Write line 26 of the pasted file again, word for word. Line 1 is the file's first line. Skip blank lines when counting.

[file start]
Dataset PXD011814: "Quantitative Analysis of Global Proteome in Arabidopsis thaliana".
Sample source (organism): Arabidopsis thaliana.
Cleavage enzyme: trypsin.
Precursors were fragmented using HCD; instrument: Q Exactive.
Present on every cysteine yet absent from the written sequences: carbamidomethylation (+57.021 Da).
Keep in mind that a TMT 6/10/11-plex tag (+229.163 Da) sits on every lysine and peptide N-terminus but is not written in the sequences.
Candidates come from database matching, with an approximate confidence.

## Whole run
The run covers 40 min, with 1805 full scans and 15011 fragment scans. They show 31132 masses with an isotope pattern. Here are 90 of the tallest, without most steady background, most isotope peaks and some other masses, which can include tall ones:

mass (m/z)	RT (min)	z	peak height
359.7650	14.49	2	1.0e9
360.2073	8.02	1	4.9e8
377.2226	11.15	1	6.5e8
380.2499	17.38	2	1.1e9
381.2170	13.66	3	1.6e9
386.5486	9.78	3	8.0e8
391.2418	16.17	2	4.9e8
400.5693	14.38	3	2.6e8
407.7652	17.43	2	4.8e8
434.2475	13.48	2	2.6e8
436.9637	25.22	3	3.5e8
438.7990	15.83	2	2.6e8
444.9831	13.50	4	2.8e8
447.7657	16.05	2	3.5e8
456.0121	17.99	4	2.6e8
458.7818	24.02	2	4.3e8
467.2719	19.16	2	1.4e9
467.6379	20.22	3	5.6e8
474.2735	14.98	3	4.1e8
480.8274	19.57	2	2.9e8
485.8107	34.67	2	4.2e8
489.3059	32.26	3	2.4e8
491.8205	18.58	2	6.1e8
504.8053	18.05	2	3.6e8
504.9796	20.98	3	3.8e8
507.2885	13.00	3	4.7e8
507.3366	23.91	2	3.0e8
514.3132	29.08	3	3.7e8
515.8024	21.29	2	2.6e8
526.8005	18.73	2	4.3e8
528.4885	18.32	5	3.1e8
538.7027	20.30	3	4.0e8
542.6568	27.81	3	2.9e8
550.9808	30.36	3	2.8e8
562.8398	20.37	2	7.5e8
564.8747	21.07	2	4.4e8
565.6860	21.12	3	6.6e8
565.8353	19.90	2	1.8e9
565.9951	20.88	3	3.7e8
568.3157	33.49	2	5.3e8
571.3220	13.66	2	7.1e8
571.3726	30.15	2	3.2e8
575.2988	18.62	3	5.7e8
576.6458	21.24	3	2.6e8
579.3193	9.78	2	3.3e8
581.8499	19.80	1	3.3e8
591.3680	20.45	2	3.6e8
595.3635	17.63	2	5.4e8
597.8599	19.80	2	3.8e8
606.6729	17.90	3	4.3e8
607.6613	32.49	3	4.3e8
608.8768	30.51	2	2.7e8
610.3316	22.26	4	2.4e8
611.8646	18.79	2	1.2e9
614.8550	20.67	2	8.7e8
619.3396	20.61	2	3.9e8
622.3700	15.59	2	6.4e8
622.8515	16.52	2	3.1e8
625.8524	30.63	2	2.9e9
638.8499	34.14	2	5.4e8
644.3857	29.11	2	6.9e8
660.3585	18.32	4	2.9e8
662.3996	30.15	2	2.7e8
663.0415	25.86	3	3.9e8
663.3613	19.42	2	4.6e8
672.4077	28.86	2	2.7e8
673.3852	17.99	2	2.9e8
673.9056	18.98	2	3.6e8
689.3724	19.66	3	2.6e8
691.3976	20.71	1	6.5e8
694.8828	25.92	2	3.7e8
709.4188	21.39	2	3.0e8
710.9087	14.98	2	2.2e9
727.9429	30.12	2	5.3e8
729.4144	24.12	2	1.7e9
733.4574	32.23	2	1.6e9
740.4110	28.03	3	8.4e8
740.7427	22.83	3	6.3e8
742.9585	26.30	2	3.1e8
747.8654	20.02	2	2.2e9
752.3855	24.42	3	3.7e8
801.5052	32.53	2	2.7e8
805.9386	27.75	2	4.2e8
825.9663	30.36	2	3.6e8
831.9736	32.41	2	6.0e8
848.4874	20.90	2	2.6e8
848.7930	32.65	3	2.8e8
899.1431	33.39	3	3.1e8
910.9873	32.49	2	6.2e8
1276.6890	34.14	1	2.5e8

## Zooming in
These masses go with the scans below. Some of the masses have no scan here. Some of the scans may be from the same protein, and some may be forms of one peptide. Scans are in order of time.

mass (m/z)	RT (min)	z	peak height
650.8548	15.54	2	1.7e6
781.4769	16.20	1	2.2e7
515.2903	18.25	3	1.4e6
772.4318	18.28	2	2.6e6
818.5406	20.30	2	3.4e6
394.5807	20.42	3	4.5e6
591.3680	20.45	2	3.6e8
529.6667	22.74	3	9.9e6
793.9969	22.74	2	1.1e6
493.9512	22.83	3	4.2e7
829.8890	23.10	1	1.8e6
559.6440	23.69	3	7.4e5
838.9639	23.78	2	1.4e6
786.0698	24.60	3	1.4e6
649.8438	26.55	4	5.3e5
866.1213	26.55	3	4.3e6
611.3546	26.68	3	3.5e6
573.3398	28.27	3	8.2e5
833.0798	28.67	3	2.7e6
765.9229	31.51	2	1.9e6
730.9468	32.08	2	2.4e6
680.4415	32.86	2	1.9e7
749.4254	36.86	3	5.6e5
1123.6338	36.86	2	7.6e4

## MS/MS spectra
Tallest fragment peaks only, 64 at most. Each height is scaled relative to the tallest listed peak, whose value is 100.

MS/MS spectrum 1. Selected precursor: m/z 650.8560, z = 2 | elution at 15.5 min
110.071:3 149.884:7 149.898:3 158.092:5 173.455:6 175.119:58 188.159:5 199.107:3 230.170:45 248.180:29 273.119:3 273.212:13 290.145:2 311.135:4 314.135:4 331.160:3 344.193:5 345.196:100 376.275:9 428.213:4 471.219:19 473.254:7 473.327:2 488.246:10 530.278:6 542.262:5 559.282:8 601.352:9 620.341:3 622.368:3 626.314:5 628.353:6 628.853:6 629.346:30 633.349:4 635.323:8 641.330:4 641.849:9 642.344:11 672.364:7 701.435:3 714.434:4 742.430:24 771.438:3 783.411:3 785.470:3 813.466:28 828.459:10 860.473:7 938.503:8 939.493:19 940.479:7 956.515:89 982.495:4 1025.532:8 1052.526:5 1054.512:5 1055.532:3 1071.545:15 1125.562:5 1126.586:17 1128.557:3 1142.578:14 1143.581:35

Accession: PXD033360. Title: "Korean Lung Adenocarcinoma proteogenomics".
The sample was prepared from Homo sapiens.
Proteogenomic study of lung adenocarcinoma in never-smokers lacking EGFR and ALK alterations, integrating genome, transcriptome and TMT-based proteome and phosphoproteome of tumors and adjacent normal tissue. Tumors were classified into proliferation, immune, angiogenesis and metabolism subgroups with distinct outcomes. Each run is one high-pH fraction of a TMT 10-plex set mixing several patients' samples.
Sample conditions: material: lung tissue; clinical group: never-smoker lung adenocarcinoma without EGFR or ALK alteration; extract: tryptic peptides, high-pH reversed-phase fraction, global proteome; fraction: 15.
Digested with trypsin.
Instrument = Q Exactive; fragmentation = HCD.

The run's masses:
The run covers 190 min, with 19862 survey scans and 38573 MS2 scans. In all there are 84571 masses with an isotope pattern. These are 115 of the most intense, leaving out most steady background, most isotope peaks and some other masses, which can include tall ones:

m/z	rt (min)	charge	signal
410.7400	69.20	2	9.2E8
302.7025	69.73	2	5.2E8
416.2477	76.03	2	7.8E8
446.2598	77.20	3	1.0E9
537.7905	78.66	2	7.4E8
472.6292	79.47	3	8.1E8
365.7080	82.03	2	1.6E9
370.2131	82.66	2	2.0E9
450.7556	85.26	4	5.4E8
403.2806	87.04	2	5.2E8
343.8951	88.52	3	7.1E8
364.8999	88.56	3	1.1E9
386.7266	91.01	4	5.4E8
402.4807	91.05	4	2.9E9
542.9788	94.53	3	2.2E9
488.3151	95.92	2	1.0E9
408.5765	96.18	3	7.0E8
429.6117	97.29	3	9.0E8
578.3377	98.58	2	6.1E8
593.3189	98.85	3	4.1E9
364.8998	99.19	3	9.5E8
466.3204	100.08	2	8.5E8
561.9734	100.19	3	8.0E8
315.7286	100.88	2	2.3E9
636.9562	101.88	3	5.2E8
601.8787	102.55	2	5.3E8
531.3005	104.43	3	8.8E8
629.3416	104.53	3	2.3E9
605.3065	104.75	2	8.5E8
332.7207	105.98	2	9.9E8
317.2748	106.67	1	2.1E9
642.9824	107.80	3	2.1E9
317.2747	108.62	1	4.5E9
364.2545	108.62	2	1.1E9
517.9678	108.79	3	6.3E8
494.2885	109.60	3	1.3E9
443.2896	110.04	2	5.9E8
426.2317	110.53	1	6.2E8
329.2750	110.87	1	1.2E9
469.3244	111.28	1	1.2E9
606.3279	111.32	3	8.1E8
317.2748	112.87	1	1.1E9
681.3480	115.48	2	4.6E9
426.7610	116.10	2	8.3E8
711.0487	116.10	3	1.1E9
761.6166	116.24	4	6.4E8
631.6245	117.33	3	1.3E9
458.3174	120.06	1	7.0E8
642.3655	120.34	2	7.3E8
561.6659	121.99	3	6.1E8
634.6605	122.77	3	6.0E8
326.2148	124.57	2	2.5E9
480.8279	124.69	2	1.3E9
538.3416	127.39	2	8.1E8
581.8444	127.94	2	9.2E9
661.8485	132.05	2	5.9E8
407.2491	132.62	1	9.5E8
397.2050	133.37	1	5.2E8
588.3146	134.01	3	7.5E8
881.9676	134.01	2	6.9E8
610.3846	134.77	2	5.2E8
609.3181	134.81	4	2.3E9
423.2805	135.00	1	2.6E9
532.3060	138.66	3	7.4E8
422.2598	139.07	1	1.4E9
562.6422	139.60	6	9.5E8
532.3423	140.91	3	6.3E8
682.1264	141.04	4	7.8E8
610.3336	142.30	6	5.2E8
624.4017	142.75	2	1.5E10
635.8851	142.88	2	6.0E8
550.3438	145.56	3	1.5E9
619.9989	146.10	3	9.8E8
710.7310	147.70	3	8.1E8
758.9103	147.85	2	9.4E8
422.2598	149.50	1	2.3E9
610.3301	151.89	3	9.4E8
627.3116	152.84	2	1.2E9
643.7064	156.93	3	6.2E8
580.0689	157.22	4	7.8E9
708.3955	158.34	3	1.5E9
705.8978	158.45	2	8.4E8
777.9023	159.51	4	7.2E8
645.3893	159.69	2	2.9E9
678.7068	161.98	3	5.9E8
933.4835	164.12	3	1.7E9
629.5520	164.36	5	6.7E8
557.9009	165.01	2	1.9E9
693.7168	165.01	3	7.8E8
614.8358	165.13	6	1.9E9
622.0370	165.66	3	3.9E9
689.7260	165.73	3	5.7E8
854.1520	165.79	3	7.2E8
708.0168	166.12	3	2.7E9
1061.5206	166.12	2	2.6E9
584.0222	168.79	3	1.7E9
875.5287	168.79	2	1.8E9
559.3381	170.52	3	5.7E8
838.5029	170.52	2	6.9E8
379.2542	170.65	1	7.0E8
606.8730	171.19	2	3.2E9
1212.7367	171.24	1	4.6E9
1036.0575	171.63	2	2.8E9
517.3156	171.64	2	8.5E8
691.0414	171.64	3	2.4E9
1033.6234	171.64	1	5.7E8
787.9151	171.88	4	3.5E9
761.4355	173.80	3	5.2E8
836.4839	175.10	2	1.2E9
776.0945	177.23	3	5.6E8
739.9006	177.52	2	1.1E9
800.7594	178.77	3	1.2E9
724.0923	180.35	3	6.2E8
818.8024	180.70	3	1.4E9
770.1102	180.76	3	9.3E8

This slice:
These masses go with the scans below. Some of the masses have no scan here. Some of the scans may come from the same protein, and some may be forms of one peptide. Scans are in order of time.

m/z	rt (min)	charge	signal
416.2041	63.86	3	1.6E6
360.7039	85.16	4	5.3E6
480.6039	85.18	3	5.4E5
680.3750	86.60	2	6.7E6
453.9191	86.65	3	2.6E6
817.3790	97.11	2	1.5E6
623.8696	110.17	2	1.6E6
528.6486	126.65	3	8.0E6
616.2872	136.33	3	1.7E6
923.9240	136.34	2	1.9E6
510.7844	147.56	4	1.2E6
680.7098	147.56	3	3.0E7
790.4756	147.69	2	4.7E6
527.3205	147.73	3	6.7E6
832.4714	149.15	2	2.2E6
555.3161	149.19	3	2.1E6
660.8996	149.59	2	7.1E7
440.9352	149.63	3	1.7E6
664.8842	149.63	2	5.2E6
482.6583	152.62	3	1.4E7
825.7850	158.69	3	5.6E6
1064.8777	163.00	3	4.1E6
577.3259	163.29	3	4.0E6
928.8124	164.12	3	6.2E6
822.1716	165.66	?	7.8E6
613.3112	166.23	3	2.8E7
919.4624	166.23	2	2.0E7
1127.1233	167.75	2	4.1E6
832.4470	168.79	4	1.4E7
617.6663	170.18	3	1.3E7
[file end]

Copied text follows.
458.7818	24.02	2	4.3e8